The sun is shining this Easter weekend and most folks in the U.K. are heading to an overcrowded beach in the rush to escape the cities, or consuming their body weight in mass produced chocolate eggs. Perhaps for our generation it has ever been thus.
In this home the long weekend break is a little different. This book is on the side table pile for consumption, and I’ve just started it. I’m two chapters in so far.
It’s not a book about the science of climate change. I’m sure that we’ve all heard about that, and although it’s something that I totally believe in, the most frightening thing for me is that I see that it’s almost impossible for many others to sustain strong feelings about it, such is its’ enormity. It’s simply too large and horrific to believe it’s real.
Others won’t believe it until it affects them directly. I watch people struggling to equate the facts with their protected urban reality in their continued disconnection with nature.
This is one of the reasons that we have decided to live at the edge and grow woodland, trying in our small way to leave a small patch of the planet able to support biodiversity and wildlife.
This book is about what it will be like to live on this planet should we continue the trajectory that we’re on. It’s a depiction of real Armageddon.
The writing is clear and powerful. I’d urge you get a copy and to read it.
I’ve just received this copy of Horticulture for Crofters, a fabulously useful handbook published by the Scottish Crofting Federation.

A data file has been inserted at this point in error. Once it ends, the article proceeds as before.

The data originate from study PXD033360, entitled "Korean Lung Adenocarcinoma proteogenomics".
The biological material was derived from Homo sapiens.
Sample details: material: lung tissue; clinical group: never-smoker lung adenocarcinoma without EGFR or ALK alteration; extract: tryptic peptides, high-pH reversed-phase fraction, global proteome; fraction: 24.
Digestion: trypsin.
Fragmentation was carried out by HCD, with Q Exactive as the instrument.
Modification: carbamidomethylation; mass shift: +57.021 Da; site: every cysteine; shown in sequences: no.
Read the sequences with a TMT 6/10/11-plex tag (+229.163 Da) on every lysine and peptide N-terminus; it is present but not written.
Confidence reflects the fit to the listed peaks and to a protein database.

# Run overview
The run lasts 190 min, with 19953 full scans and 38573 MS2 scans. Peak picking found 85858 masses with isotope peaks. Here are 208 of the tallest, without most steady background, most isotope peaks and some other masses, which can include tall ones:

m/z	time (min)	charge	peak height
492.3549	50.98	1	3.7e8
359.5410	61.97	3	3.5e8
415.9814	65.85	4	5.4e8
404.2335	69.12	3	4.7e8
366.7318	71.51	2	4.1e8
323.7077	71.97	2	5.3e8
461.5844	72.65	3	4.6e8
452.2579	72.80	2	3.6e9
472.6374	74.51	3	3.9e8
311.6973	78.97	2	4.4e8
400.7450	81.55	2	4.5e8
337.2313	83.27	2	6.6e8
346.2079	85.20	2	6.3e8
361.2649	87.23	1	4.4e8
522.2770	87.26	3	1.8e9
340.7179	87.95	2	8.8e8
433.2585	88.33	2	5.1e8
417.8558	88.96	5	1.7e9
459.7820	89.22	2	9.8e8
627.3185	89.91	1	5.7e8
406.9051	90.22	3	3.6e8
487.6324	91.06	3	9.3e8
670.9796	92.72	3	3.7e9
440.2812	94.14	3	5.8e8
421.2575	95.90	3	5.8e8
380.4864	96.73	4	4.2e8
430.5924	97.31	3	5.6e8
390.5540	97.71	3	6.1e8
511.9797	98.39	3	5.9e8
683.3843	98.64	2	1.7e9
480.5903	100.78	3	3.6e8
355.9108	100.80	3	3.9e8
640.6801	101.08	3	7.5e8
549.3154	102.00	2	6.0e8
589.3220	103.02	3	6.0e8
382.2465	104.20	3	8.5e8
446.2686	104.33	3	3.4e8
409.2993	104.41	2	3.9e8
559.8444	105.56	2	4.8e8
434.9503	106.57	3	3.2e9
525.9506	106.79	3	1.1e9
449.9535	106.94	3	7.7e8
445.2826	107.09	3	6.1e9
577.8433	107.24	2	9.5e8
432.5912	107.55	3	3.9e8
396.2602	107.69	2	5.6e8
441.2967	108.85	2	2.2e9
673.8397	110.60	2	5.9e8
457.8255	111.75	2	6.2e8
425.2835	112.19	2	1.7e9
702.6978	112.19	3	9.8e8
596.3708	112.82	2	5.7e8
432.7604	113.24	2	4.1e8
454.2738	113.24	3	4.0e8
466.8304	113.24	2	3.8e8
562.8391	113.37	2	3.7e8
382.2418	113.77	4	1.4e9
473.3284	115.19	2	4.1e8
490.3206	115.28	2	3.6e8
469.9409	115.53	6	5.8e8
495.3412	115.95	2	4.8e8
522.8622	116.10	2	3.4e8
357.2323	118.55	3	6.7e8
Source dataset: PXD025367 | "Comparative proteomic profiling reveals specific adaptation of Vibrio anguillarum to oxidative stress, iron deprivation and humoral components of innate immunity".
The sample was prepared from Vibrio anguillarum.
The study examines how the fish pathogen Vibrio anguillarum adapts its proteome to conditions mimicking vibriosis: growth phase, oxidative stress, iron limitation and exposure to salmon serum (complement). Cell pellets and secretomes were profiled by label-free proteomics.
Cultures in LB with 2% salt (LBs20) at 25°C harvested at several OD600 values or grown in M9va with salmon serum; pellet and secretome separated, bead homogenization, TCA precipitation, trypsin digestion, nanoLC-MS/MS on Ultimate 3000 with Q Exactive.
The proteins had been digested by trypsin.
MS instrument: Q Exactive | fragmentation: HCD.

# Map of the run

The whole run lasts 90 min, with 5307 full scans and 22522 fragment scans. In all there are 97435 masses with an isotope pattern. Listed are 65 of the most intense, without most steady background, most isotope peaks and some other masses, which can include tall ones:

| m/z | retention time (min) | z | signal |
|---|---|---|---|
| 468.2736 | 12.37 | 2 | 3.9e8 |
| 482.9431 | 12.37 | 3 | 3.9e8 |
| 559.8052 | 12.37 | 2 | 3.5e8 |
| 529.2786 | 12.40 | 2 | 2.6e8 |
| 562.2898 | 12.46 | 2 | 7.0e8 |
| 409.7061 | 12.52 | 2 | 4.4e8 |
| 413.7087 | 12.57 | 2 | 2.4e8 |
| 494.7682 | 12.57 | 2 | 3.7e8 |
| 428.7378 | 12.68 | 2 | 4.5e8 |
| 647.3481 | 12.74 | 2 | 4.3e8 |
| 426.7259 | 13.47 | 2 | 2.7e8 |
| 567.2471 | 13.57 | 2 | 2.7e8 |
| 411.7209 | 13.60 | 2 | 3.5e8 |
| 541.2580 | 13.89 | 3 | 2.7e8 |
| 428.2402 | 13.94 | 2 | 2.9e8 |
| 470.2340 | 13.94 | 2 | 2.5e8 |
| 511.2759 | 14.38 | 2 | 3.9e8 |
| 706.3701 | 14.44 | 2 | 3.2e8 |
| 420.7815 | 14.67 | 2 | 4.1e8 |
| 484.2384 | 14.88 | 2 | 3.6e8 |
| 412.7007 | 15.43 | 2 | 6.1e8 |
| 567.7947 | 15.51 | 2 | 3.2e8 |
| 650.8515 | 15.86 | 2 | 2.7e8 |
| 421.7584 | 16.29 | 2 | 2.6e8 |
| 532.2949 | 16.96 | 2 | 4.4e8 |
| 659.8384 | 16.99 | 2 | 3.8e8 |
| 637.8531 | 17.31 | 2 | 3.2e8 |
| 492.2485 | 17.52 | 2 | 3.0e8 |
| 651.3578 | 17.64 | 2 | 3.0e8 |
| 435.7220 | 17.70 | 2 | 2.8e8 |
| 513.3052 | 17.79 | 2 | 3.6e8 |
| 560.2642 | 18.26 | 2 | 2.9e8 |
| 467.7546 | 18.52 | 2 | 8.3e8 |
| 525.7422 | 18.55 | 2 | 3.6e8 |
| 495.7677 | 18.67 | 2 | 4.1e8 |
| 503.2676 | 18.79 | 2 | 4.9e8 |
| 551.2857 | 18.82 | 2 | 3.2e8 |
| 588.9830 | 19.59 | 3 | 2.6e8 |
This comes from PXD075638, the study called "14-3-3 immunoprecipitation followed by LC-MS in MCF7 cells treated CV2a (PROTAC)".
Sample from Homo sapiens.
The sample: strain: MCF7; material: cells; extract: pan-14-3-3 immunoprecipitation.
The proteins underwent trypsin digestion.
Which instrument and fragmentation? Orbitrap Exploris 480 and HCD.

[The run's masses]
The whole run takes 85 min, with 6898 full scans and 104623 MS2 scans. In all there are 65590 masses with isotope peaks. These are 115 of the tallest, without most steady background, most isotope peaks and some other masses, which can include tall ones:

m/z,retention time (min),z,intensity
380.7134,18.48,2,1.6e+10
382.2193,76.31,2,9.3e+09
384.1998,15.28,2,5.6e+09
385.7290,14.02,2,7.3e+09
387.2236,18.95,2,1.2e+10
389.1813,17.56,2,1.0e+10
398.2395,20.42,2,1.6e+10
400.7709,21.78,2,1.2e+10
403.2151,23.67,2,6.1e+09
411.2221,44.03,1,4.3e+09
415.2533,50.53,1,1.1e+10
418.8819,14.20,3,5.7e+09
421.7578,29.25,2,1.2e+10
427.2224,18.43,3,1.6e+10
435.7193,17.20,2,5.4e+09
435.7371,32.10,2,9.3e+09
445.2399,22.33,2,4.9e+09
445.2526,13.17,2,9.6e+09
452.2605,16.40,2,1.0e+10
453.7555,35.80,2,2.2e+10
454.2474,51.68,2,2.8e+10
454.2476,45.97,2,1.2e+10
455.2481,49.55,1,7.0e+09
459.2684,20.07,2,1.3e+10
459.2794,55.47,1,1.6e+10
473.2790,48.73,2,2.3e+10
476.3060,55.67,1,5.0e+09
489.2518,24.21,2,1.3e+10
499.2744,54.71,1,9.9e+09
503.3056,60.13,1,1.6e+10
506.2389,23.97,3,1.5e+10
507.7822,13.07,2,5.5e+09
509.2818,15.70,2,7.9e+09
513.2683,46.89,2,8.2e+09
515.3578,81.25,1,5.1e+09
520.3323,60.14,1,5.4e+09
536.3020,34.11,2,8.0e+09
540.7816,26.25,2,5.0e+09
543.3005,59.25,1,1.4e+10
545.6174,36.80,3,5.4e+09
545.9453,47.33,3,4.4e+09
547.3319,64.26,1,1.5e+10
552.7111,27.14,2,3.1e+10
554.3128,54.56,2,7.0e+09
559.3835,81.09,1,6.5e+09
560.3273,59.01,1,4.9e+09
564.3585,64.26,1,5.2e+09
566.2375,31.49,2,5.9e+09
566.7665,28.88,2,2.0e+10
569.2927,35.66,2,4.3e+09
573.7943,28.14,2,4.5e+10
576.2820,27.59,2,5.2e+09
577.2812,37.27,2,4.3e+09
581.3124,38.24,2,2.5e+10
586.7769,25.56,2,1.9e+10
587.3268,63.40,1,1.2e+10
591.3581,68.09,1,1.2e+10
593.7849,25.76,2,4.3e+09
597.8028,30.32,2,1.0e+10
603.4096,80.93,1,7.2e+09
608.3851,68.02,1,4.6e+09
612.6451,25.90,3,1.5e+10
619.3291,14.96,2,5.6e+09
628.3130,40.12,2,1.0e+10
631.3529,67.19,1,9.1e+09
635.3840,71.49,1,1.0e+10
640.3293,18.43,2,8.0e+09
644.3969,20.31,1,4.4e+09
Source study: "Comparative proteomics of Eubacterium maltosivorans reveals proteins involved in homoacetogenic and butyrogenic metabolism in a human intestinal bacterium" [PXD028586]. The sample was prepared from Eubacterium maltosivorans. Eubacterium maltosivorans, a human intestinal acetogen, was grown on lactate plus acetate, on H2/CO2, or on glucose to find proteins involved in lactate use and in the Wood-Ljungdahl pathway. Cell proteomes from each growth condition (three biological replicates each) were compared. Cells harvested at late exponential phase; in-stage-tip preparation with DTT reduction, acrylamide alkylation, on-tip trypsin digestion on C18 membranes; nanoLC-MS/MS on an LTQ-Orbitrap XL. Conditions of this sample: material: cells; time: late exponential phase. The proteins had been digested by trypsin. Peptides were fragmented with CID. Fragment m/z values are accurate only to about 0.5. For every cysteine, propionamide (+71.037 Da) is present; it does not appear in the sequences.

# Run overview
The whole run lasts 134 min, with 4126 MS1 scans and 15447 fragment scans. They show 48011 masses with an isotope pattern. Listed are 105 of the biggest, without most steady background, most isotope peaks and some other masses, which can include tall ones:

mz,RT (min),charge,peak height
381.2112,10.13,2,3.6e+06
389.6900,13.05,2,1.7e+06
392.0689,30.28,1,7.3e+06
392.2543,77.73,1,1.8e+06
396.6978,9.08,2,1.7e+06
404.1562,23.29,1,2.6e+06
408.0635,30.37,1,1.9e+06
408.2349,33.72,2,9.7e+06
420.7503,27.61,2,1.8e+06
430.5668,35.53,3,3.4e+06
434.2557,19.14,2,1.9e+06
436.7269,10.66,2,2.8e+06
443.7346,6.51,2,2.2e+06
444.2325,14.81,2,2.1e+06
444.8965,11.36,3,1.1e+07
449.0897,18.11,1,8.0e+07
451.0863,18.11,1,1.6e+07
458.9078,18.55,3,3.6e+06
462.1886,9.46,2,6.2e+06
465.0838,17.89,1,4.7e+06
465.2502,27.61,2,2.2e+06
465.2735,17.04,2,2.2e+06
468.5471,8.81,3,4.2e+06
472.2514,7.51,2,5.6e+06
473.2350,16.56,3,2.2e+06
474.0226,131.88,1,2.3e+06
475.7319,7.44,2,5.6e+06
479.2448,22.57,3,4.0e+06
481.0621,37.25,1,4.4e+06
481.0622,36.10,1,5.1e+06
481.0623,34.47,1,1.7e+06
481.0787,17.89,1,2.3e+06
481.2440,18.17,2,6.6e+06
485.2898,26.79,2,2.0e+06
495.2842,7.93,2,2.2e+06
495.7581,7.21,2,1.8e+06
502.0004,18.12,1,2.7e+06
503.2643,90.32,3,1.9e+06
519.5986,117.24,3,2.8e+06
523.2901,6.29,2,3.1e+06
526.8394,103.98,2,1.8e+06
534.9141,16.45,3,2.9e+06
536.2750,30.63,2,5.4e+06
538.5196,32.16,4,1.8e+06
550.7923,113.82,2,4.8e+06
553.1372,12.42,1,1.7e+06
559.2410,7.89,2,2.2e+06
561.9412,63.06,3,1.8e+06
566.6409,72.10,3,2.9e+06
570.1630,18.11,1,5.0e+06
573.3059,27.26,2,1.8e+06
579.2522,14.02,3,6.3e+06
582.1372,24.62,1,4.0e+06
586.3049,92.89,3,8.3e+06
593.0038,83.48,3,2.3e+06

I’ve been trying to get my hands on this for months, and so its arrival in the post this week was a cause for much excitement on my part.
It’s an incredibly detailed read on vegetable, fruit and tree production in Scotland, with lots of advice on crop shelter, soil care, crop selection and drainage. There are plenty of examples from growers in the inner and outer Hebrides, many on Skye. Just what we need to provide solid advice on local conditions and challenges.
Not to mention the wonderful illustrations by Chris Tyler, generously scattered through the chapters, which sadly I don’t have the rights to share here.
Bring it on! That’s the next weeks reading sorted.
On the reading table for consumption this weekend are two books on permaculture and perennial vegetable growing:-
- The Earth Care Manual – a permaculture manual for Britain and other temperate climates by Patrick Whitefield
- How to grow perennial vegetables – low maintenance, low impact vegetable gardening by Martin Crawford
The first is a book on permaculture in Britain and other temperate zones. It’s said to be the definitive manual on the practical application of permaculture principles to our islands, written passionately and compellingly by an author who has been an exponent of the permaculture movement since 1990.
As I am a firm believer in permaculture as a movement, I am very much looking forward to this as a read.
The second was inspired by another blogger who posts on perennial vegetables, which sounded like such a wonderful and practical idea that I just had to know more.
Perennial vegetables are those that don’t need replanting annually, but last at least three years in the soil, and in many cases many years more. It contains over 100 perennial vegetables, from the commonplace to some that I have never heard of, with tips on how to source seeds, how to grow them, and recipes for their use.